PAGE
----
When your baby isn’t eating –or isn’t eating enough –, infant swallowing disorders may be the problem. Known as dysphagia, swallowing problems may make it difficult for the child to retain food. Our practice takes care of infants who are experiencing these difficulties, and we know how hard it is for parents to handle feeding disorders. Please call to schedule an appointment for your baby.
Types of Dysphagia
Infant swallowing disorders will surface in one or more of these three stages in the eating process.
Oral Stage. An infant may have trouble sucking or moving liquid into the throat. Older babies have trouble chewing or cannot move solids.
Pharyngeal Stage. To move the food, the infant must squeeze liquid down the throat. This requires closing off the airway. When this is difficult for the baby, coughing and choking occur.
Esophageal Stage. Once the food makes it to the esophagus, it should move into the stomach. If it can’t, the infant may throw up.
Symptoms of Dysphagia
Infants can’t tell you what’s wrong, but their behavior may indicate it. These signs may be scary, such as when a child has trouble breathing while he or she is breastfeeding or taking a bottle. It may be repeated coughing and gagging during meals. It may be that the child spits up during meals or throws up after meals. Drooling may indicate a lack of swallowing reflex. Liquid coming out of the mouth or nose during feeding is another tell-tale sign.
Some signs aren’t as obvious. During feeding, the infant may become fussy or cry. She may simply fall asleep or eat much more slowly than other children the same age. A baby who arches his back while feeding is letting you know that something is wrong. As the infant grows into an older baby, she may have trouble chewing. His voice may change after meals, becoming hoarse or gurgly. Swallowing disorders sometimes cause babies to prefer certain textures, which can be mistaken for being picky.
Dangers of Swallowing Disorder in Children, Toddlers and Infants
When food or liquid enters the child’s airway, choking is a major danger. This aspiration can contribute to other problems such as pneumonia and lung infections.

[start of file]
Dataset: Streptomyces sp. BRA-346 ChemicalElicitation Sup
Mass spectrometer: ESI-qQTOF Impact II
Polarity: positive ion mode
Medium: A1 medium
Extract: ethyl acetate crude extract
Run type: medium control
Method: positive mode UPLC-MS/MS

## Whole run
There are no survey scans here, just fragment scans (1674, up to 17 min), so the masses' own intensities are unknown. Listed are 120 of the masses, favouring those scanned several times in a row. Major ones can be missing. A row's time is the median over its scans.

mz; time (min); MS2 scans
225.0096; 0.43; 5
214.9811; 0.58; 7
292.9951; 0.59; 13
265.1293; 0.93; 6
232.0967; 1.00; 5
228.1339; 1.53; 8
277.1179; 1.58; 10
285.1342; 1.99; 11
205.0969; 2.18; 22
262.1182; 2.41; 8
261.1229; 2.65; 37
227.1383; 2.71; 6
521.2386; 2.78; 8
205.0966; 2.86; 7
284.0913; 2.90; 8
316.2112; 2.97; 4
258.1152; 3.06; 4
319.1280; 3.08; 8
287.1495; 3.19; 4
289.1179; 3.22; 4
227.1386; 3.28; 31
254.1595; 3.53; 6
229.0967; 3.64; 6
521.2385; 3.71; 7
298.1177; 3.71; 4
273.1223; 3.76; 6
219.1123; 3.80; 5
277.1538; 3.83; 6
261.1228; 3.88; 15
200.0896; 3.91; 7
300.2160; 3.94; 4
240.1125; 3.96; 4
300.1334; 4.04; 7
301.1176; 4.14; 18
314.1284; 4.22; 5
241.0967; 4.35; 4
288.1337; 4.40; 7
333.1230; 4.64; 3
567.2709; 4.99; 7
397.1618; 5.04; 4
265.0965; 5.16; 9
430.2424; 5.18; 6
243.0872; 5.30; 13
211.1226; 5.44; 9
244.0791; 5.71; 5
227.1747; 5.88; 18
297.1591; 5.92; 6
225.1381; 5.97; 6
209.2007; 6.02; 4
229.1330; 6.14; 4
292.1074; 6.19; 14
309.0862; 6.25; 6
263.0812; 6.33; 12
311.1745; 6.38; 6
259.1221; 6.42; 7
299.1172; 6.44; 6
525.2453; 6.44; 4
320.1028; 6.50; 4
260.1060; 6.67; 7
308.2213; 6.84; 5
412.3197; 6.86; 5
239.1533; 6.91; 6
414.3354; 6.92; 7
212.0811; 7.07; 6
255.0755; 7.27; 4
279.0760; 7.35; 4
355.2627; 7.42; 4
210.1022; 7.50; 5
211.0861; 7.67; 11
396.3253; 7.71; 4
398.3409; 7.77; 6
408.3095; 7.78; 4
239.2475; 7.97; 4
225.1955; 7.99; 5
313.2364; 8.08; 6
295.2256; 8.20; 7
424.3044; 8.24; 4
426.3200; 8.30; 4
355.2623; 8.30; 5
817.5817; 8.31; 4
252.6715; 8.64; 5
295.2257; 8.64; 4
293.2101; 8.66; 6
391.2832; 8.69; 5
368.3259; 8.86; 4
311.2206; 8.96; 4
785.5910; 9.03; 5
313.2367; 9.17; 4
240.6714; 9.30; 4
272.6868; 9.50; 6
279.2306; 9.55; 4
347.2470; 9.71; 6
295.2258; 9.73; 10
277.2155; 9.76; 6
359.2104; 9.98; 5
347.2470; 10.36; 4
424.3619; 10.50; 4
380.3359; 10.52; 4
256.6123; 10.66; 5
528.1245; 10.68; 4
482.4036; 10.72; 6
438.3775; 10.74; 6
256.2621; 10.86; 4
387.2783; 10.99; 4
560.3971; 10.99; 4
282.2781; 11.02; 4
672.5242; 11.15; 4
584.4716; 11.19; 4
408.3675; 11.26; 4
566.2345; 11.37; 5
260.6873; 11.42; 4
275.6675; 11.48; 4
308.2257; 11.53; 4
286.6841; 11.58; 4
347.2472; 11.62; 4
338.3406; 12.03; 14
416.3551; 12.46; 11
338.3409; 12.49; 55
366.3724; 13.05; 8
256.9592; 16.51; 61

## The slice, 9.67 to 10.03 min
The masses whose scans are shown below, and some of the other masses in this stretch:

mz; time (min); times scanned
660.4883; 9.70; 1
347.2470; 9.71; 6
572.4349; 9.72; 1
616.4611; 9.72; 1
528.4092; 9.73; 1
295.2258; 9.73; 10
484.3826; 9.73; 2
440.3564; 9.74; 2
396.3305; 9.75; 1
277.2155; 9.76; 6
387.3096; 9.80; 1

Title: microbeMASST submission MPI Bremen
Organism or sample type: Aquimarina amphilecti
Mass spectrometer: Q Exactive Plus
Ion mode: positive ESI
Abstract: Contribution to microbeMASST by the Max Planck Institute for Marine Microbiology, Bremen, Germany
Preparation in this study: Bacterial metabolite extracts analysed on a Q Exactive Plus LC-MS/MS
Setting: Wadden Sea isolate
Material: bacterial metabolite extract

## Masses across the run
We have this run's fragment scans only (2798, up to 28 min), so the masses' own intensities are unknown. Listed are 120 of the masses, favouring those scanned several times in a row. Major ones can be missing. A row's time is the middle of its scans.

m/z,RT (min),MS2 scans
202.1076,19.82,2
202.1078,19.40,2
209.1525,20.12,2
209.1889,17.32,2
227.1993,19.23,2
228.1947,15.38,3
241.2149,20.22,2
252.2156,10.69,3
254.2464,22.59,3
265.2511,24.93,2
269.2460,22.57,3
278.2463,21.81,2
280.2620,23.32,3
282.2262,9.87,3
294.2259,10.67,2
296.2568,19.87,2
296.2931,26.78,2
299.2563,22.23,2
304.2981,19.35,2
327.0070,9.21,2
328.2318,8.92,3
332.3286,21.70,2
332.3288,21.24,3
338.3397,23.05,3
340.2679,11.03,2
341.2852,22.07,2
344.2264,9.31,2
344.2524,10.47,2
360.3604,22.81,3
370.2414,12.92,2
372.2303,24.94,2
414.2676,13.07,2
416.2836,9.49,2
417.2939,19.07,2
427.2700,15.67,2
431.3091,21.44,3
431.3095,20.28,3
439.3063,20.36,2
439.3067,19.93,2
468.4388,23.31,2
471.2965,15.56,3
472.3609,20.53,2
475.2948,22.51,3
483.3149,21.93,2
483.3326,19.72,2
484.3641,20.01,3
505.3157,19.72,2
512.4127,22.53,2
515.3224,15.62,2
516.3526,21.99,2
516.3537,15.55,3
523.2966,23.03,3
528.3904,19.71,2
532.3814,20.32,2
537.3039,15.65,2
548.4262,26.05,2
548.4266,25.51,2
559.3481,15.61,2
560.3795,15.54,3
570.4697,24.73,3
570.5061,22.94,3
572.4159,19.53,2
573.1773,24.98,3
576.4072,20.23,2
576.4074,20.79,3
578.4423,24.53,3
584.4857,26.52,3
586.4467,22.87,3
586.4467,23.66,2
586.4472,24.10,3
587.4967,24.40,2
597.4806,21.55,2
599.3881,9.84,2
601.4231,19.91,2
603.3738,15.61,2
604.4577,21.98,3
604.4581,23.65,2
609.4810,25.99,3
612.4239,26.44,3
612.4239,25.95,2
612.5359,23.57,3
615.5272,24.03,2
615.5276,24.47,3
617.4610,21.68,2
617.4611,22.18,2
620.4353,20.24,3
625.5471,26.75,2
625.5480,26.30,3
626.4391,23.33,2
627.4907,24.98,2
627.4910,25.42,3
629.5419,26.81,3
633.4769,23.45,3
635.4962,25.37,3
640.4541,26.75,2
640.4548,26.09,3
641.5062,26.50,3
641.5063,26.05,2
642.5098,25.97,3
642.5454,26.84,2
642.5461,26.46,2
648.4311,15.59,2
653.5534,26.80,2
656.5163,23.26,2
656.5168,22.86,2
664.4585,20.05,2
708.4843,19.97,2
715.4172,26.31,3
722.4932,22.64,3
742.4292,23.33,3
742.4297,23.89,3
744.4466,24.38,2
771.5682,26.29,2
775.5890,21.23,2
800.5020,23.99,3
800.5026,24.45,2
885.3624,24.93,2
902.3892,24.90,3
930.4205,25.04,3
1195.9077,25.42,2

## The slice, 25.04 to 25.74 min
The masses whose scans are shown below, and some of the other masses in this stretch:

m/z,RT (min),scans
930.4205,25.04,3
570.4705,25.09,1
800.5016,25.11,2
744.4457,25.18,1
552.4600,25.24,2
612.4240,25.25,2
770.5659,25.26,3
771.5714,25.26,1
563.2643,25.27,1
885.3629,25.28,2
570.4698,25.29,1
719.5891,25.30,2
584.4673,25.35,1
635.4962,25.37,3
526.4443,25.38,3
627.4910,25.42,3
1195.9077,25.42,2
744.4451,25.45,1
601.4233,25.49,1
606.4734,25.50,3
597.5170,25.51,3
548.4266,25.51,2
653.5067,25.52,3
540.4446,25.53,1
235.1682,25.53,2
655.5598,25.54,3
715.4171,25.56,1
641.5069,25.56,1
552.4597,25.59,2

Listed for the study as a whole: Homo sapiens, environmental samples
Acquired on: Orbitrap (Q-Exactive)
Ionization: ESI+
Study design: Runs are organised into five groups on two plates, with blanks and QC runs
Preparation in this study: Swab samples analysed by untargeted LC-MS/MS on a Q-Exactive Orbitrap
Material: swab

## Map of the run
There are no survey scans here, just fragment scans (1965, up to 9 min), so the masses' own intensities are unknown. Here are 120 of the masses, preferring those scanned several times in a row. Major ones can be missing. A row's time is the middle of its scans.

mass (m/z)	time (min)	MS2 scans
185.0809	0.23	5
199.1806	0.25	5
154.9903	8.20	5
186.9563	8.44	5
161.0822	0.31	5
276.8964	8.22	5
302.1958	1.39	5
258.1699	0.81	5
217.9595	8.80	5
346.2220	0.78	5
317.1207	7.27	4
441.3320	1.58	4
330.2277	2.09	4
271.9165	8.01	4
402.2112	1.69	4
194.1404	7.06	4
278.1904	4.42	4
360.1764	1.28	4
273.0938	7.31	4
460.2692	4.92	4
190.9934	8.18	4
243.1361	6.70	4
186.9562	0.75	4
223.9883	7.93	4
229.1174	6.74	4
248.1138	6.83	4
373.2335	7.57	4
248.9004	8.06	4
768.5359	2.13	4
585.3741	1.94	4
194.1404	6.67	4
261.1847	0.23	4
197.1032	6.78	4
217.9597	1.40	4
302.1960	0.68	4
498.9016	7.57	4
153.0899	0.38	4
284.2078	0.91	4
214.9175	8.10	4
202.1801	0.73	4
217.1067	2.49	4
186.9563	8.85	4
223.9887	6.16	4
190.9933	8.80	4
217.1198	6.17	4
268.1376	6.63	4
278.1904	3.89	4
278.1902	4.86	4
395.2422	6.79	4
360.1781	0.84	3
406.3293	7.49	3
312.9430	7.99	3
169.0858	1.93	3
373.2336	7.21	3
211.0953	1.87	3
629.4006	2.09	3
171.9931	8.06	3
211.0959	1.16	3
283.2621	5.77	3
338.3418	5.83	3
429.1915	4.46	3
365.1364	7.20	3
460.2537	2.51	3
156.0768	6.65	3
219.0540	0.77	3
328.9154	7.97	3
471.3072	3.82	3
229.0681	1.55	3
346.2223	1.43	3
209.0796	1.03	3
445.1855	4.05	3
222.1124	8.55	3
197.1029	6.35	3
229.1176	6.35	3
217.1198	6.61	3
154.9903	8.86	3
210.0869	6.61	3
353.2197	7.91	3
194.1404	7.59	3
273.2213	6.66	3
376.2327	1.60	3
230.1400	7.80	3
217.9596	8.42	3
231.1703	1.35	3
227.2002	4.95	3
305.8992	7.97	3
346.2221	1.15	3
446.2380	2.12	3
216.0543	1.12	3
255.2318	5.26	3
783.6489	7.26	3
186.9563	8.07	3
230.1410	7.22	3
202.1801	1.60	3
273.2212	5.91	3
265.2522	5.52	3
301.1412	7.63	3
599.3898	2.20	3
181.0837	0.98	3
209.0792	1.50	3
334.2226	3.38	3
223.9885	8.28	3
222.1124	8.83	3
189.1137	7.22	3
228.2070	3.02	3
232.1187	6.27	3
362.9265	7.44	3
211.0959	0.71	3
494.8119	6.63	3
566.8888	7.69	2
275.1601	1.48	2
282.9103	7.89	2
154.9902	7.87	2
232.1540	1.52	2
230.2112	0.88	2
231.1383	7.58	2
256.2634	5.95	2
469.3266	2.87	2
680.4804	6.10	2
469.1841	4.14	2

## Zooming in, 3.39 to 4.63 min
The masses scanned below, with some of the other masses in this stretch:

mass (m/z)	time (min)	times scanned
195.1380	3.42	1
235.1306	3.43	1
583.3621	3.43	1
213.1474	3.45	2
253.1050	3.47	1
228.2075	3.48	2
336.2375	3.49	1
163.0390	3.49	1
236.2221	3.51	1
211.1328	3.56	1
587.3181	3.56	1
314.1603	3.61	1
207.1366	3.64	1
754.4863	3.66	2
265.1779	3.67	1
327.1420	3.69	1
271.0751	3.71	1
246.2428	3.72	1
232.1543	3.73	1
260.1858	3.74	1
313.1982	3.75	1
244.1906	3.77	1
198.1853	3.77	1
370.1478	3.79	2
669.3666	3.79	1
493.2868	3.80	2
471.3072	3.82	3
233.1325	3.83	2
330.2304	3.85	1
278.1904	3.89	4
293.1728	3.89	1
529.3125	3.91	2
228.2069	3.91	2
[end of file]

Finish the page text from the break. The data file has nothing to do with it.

Dehydration occurs when the child won’t drink or can’t retain liquids. Malnutrition is also a big problem for children with dysphagia. Swallowing disorders in premature infants add more layers to their difficulties.
Infant swallowing disorders lead to learning disabilities if they aren’t caught early and appropriately addressed. Swallowing disorders in toddlers are similarly problematic. Children who aren’t absorbing nutrients won’t meet their developmental milestones.
What Causes Swallowing Disorder in Child or Baby?
Short term problems could be related to something like a medicine that makes a child too sleep to deal with hunger. It may be reflux or another stomach problem that needs medical intervention. We may need to address an underlying breathing problem, such as asthma.
There may be structural issues such as a cleft lip or palate. A child may have head and neck problems, including muscle weakness. In rare cases, there is an underlying issue. This includes nervous system disorders, heart disease, and autism that may affect swallowing.
Treatment for Dysphagia
After thorough diagnostic review of your infant’s problems, we may recommend a variety of approaches depending on the child’s immediate and long term needs.
Feeding therapy may focus on teaching a child to suck or to breath while sucking. Recommended occupational therapies may include feeding or swallowing treatments to teach the child to move her tongue or to chew. Parents will get advice about feeding positions, behavioral strategies, and nutrition. If the child has reflux, a medication may be prescribed.
Let Pediatric ENT Help
If your infant is struggling with swallowing problems, don’t hesitate to make an appointment. We will work with you to improve the immediate and long-term health of your baby.